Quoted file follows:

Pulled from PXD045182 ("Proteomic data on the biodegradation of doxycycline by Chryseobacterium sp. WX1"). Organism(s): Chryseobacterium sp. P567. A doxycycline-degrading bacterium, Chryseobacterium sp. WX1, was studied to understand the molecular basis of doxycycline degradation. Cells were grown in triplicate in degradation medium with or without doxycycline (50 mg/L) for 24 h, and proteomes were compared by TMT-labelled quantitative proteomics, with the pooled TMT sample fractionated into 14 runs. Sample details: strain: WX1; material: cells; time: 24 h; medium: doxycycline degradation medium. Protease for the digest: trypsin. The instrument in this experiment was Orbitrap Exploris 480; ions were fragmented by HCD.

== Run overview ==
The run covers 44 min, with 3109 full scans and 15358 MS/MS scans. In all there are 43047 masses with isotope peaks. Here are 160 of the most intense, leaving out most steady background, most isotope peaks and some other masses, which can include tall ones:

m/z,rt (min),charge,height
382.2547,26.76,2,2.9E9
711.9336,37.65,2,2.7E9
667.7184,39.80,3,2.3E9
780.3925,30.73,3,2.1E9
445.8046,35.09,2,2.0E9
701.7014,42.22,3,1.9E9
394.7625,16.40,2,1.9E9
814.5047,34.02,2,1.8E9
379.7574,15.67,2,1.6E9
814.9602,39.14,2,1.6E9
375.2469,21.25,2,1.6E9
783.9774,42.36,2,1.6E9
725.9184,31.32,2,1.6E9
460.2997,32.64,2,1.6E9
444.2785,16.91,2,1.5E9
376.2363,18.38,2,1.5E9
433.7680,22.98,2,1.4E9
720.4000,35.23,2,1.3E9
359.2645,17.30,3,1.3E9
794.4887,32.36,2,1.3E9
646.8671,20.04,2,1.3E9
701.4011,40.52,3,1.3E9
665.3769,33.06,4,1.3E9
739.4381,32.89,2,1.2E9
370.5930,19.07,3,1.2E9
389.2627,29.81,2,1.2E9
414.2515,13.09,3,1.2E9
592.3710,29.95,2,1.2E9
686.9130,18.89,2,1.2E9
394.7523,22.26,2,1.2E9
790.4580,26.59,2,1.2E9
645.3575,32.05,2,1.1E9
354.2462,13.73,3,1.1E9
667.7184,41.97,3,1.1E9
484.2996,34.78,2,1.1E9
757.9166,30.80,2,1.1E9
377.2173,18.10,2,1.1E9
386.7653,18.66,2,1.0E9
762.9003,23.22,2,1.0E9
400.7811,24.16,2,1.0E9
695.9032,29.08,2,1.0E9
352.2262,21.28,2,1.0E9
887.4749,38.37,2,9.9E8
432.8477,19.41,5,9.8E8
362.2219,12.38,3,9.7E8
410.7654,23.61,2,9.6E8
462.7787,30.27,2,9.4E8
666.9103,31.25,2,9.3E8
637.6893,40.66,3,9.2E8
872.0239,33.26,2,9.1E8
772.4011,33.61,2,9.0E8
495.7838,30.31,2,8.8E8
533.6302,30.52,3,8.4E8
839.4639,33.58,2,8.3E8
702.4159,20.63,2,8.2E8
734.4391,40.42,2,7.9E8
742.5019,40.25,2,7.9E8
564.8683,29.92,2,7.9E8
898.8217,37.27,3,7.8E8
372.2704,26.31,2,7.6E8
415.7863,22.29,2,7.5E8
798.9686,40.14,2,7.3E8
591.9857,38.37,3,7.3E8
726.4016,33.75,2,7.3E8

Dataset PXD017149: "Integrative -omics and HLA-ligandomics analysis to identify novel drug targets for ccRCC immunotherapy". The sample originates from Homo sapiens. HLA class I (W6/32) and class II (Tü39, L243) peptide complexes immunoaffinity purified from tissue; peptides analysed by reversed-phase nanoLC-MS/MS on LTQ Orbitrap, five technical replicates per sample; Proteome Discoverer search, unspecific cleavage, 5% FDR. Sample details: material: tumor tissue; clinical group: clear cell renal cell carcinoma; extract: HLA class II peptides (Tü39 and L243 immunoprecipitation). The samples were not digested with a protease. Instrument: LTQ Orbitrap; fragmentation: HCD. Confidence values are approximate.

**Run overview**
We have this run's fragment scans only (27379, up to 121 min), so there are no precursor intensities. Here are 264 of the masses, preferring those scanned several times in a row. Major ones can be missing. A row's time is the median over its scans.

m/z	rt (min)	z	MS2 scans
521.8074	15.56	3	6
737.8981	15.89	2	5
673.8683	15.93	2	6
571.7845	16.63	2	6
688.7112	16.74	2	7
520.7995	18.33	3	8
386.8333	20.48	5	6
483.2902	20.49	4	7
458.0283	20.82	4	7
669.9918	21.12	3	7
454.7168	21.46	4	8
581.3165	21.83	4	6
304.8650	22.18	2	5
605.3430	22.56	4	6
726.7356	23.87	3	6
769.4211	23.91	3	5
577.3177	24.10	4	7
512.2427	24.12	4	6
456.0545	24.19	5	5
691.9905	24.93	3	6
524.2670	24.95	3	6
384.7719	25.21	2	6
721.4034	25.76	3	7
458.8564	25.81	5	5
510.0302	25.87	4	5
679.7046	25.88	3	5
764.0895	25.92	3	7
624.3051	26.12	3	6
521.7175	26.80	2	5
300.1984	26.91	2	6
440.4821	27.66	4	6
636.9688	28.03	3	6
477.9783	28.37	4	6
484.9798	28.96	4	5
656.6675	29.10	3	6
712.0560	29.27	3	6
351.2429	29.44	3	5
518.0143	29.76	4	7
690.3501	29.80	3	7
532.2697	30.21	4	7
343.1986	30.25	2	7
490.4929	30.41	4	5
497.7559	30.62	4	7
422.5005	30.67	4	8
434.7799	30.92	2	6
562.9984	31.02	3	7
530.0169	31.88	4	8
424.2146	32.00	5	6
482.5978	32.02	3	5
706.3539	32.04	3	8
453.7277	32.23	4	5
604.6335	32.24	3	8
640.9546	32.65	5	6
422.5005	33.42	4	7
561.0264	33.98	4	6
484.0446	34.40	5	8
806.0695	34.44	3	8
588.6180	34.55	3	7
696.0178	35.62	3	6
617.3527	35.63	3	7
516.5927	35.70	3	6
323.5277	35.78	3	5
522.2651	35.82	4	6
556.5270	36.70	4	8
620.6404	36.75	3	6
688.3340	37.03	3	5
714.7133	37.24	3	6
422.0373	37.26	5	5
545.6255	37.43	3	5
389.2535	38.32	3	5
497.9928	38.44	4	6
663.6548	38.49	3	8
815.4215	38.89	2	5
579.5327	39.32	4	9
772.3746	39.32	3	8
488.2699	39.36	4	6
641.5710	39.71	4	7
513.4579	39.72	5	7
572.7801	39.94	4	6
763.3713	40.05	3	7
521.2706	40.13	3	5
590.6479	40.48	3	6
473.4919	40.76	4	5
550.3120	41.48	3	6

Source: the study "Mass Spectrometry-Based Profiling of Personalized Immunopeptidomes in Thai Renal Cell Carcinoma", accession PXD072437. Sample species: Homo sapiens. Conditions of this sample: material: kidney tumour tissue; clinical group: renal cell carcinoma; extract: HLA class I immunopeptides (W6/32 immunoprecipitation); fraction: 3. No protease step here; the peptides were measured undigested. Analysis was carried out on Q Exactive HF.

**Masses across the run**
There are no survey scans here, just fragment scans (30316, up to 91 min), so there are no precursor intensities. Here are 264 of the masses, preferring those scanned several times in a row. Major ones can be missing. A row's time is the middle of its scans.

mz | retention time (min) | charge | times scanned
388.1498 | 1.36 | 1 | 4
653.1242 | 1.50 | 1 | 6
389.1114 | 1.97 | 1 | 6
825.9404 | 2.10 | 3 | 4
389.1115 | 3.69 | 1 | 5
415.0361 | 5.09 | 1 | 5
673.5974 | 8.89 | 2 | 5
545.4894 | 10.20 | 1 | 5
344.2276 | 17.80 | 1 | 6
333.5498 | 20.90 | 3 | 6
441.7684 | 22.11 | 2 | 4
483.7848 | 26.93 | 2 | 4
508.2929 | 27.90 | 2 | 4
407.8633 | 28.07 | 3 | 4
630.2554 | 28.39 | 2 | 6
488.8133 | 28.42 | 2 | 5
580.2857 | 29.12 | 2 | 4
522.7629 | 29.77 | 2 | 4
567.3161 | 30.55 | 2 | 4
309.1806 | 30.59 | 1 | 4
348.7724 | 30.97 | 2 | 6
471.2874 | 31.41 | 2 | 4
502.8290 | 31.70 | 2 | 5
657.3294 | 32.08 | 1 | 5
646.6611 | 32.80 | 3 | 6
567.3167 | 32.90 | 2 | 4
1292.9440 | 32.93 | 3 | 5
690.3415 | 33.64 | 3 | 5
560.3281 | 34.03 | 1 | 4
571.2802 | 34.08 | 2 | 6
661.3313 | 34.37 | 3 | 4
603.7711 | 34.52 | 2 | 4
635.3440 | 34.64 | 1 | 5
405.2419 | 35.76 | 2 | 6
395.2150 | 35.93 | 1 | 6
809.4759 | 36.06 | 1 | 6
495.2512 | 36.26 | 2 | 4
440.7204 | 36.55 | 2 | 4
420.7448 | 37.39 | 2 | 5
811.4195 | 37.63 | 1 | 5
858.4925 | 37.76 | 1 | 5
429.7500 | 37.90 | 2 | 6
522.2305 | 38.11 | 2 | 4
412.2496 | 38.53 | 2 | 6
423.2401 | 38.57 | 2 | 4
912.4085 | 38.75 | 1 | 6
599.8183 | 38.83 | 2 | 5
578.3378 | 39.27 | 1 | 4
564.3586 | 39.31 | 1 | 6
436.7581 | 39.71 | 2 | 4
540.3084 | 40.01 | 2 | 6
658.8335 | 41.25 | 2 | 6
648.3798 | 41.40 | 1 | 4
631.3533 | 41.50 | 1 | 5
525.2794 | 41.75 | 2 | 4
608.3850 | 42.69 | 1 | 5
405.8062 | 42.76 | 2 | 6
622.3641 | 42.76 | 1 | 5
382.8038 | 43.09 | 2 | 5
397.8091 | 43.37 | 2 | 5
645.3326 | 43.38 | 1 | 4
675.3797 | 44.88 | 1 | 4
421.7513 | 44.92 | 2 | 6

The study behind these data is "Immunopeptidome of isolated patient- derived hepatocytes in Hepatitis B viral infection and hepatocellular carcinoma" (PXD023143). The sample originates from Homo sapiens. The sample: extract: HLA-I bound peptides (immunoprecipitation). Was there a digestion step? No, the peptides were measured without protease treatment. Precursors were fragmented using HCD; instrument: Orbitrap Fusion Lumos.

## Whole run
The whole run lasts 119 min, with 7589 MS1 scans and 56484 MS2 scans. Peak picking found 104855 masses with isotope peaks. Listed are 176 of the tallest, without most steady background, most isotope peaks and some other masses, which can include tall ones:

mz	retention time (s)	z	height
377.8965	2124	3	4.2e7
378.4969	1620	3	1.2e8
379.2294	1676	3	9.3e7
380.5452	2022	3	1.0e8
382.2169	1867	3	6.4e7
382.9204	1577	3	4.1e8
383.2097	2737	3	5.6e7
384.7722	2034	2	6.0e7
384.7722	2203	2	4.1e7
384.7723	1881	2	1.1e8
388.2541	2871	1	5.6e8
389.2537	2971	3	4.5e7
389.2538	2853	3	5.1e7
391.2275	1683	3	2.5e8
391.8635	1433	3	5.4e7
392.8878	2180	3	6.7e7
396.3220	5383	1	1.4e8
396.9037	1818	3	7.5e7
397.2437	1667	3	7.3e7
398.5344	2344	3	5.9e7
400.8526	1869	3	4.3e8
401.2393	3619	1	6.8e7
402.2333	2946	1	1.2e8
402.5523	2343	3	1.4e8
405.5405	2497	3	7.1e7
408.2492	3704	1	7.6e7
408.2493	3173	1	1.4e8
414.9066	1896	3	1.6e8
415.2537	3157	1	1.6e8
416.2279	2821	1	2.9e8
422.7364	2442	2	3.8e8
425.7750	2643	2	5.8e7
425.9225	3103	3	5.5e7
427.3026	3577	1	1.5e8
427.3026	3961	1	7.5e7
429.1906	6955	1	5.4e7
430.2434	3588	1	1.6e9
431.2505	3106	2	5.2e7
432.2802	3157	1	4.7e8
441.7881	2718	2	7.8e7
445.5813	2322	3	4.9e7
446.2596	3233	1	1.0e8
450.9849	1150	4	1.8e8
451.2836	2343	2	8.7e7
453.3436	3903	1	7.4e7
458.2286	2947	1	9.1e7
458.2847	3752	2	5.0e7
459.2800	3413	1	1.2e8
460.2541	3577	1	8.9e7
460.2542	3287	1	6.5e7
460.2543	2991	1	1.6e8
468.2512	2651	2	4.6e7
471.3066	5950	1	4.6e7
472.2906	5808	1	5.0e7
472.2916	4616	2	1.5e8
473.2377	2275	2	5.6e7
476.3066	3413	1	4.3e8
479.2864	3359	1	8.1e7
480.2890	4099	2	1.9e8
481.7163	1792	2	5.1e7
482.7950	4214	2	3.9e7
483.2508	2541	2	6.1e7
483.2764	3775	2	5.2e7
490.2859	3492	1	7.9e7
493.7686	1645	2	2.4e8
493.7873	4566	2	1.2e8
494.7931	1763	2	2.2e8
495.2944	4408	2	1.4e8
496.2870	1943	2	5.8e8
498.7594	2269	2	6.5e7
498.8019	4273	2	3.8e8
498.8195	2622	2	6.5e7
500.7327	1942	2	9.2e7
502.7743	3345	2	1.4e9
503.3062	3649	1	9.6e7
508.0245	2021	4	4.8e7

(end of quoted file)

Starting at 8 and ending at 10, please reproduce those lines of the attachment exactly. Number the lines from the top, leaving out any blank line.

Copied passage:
780.3925,30.73,3,2.1E9
445.8046,35.09,2,2.0E9
701.7014,42.22,3,1.9E9